Another Fill-Up For Paper Co’s?

An IRS memo released June 28th, 2010, concludes that Black Liquor sold or used before January 1, 2010, meets EPA registration requirements for fuel and fuel additives in section 40(b)(6). Part of this finding appears based on an argument black liquor is not required to be registered as bio-fuel by the EPA. This move would mean that qualifying companies are eligible for a $1.01/gallon subsidy for biofuel, rather than the $0.50/gallon that companies garnered thru much of 2009 for black liquor mixed with diesel fuel in their recovery boilers.

* If viable, the credit only applies to black liquor produced in 2009

It appears the EPA does not qualify non-motor fuels as cellulosic biofuels. Black liquor is not considered a motor fuel. As stated in its June 28th memo, the IRS has applied the same requirements used to qualify motor fuels, and concluded that for purposes of the cellulosic biofuel credit, black liquor does qualify for the $1.01/gallon credit. The credit only applies to black liquor produced in 2009, as recent legislation exempts black liquor from eligibility for the cellulosic bio-fuel credit in 2010.

* We are still digging to understand the full ramifications of this move

It appears that the cellulosic biofuel credit cannot be received in cash, only as an offset to income taxes. Thus, companies would only be eligible for the biofuel credits to the degree they didn’t collect cash for black liquor or were willing to return cash to take advantage of income tax credit.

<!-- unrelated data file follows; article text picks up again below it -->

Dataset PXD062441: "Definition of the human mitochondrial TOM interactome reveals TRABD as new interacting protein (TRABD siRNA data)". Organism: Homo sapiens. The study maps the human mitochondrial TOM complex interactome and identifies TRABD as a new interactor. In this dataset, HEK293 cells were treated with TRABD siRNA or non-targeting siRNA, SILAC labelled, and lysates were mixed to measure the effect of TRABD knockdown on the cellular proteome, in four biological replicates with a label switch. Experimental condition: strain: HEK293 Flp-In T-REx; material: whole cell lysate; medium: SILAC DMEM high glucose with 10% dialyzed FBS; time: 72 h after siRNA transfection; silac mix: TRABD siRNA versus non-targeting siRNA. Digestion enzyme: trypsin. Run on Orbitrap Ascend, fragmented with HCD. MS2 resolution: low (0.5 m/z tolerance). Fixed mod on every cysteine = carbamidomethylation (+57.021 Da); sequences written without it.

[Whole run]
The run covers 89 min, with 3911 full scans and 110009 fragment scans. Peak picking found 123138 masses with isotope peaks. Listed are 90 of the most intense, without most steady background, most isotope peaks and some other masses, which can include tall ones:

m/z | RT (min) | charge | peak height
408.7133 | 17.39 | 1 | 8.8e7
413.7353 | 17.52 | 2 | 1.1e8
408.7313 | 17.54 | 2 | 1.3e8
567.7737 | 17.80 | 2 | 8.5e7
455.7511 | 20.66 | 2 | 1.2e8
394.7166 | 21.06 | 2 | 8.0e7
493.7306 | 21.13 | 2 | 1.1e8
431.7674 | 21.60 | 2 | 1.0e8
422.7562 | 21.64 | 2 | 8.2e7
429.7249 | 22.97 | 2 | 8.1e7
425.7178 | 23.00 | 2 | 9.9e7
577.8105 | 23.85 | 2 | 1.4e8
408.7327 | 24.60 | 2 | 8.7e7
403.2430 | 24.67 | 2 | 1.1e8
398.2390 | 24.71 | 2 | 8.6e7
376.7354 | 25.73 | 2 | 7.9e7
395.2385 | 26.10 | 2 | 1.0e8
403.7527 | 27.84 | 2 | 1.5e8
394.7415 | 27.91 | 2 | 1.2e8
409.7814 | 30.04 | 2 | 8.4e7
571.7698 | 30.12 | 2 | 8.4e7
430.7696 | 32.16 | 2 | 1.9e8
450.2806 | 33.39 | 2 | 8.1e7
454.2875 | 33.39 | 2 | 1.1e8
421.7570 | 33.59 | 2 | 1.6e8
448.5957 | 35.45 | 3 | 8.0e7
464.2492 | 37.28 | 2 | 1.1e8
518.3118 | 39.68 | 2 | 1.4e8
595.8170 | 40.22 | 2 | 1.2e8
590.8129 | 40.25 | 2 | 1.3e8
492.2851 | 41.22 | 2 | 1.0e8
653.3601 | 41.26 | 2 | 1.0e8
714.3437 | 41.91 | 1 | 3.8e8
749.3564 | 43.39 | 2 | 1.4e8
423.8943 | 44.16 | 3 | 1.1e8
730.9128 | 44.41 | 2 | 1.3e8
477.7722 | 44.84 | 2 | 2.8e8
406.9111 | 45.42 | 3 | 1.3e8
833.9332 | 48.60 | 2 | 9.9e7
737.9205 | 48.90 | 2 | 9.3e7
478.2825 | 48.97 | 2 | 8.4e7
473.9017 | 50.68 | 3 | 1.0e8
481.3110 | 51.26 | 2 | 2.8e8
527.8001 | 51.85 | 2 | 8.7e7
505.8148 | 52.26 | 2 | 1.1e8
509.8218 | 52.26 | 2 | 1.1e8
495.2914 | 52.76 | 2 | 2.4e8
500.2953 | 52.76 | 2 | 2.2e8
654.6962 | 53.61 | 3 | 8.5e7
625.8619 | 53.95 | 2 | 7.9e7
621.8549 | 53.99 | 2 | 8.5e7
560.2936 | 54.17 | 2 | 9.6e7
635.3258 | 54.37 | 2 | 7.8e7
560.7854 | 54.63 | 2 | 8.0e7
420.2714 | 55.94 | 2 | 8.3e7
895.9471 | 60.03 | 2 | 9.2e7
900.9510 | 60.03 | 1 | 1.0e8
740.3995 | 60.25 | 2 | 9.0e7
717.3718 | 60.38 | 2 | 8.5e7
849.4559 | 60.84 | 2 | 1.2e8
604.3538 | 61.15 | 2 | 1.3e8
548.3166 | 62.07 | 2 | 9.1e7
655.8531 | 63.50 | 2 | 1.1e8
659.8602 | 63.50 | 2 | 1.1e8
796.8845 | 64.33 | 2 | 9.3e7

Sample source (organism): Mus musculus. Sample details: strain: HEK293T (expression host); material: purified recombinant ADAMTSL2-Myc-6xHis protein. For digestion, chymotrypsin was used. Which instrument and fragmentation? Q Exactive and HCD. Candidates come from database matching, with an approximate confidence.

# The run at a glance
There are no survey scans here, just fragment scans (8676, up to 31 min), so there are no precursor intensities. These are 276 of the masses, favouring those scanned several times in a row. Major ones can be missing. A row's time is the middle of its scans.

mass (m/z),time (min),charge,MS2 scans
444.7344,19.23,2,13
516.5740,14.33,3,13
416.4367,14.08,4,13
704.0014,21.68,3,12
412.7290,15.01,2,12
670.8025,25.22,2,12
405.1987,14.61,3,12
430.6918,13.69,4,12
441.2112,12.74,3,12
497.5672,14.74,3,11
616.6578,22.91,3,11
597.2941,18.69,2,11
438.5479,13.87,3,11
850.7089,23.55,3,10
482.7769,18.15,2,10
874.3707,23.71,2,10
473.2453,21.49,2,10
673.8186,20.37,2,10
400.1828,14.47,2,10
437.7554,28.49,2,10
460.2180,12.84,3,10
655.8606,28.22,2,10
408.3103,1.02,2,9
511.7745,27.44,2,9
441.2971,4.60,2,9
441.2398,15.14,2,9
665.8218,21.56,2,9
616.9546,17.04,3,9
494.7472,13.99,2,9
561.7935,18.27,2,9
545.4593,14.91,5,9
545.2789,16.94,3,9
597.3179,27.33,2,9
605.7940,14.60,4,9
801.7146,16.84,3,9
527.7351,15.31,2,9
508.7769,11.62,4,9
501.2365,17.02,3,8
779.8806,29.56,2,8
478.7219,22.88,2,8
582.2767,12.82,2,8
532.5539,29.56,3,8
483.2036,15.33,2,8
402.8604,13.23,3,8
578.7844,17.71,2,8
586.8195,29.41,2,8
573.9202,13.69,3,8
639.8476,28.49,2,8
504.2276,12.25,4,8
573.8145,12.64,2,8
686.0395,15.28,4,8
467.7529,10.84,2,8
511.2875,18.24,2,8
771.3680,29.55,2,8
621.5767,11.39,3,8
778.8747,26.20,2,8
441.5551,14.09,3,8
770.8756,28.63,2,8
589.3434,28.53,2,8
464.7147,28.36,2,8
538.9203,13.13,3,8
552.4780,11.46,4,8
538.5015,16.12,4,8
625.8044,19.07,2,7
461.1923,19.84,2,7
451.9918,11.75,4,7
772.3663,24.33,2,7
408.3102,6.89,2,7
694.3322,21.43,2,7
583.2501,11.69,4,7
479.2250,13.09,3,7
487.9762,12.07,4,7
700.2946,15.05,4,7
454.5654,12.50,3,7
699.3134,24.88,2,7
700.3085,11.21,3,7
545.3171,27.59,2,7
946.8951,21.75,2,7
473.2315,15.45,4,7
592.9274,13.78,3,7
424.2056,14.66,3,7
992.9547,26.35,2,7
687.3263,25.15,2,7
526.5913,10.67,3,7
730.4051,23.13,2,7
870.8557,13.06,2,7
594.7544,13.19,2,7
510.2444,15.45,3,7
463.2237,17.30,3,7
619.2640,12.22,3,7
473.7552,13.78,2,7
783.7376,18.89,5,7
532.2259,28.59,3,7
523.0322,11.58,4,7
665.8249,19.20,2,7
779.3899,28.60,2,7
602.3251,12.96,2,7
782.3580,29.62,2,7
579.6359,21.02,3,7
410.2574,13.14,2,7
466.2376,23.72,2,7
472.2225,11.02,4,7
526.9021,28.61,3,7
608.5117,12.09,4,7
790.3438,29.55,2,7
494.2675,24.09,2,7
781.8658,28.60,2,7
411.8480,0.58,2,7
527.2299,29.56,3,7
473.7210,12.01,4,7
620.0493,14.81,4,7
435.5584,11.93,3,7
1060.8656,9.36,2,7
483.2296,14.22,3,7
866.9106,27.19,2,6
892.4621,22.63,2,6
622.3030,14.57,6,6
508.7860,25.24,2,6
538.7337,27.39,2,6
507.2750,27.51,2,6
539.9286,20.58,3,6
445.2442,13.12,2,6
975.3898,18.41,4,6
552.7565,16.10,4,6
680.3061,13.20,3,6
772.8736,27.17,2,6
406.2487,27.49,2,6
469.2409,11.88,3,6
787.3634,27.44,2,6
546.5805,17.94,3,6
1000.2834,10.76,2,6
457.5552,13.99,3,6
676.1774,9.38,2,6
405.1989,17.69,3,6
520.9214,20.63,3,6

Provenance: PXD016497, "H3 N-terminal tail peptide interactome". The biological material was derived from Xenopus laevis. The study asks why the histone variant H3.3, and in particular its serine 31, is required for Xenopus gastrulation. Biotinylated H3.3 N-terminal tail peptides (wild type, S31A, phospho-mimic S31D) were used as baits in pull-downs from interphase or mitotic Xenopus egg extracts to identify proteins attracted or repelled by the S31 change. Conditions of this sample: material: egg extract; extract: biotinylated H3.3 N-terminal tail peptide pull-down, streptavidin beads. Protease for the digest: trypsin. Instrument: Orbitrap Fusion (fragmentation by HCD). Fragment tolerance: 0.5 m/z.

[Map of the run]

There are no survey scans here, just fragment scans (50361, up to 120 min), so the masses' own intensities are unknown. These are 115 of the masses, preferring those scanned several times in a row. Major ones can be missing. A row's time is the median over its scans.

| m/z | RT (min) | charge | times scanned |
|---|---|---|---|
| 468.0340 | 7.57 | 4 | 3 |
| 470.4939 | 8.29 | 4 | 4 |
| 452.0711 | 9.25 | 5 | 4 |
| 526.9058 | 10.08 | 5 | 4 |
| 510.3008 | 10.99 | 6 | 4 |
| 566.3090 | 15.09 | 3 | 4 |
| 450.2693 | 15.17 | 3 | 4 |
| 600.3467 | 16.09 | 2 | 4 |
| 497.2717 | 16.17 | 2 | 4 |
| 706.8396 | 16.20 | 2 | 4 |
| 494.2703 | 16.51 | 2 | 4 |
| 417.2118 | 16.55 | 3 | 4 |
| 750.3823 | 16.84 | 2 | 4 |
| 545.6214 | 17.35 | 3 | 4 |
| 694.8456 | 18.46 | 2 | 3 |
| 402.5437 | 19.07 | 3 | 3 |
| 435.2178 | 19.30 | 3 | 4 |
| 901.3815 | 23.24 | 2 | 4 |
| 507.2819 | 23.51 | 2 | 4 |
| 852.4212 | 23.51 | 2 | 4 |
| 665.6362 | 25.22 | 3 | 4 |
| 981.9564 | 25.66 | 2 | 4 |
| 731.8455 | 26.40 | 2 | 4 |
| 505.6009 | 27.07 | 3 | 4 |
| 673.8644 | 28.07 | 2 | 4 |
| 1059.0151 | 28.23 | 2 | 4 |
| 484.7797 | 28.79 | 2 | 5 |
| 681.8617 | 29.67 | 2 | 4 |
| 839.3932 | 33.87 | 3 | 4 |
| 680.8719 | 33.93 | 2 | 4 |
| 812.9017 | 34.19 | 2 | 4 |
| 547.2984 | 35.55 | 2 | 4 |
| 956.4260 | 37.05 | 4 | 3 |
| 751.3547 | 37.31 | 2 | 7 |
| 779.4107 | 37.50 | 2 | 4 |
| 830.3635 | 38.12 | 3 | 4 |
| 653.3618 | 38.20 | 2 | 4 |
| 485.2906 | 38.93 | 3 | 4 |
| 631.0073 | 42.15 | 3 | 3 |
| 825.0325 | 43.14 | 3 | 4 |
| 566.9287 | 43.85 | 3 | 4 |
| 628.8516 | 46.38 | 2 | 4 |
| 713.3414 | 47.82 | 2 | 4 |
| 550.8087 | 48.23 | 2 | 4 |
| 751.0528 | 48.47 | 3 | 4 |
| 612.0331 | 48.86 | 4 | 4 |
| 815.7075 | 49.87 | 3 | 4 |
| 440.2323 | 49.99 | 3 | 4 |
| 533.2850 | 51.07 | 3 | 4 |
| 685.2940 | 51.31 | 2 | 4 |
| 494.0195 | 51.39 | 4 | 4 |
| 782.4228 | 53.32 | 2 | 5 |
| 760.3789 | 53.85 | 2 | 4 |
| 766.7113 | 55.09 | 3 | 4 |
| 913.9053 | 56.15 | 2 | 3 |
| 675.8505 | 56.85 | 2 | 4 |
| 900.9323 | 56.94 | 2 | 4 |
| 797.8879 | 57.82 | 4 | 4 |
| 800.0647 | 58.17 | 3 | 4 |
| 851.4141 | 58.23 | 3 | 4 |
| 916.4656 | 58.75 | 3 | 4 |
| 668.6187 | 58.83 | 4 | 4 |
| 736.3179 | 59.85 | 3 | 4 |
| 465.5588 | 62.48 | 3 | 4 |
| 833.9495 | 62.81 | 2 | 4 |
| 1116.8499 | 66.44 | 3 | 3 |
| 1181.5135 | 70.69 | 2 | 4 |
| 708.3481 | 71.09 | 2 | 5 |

* Implications for Paper Companies?

Paper companies who received the $0.50/gallon black liquor credit in 2010, can (1) become a registered cellulosic bio-fuel producer, (2) return cash received from the $0.50/gallon alternative fuel credit, and (3) apply for the $1.01/gallon cellulosic bio-fuel credit for black liquor produced in 2009. The alternative fuel credit was mostly delivered to paper companies as a cash excise tax payment (or subsidy). The cellulosic bio-fuel credit is a non-refundable offset to income tax payments. Details are still unclear, but it appears paper producers would have to return the cash received from the first credit in order to receive the tax benefits from the (larger) second credit. These credits could only be used over time as firms have cash taxes to be offset. Among our coverage International Paper, Smurfit-Stone, Domtar, MeadWestvaco, Temple-Inland, Glatfelter, Rock-Tenn, Weyerhaeuser and Wausau Paper are producers of black liquor, a bi-product of their pulp and paper making operations. Non-coverage names like NewPage, Boise, Verso Paper, Sappi and Graphic Packaging are also producers of black liquor.

* Will It Happen?

We remain skeptical, but the IRS memo opens the door. We understand that some companies are in the process of becoming registered as cellulosic bio-fuel producers. In our view, the political risks surrounding this issue remain difficult to ignore. We would be cautious about assuming full value for the credits.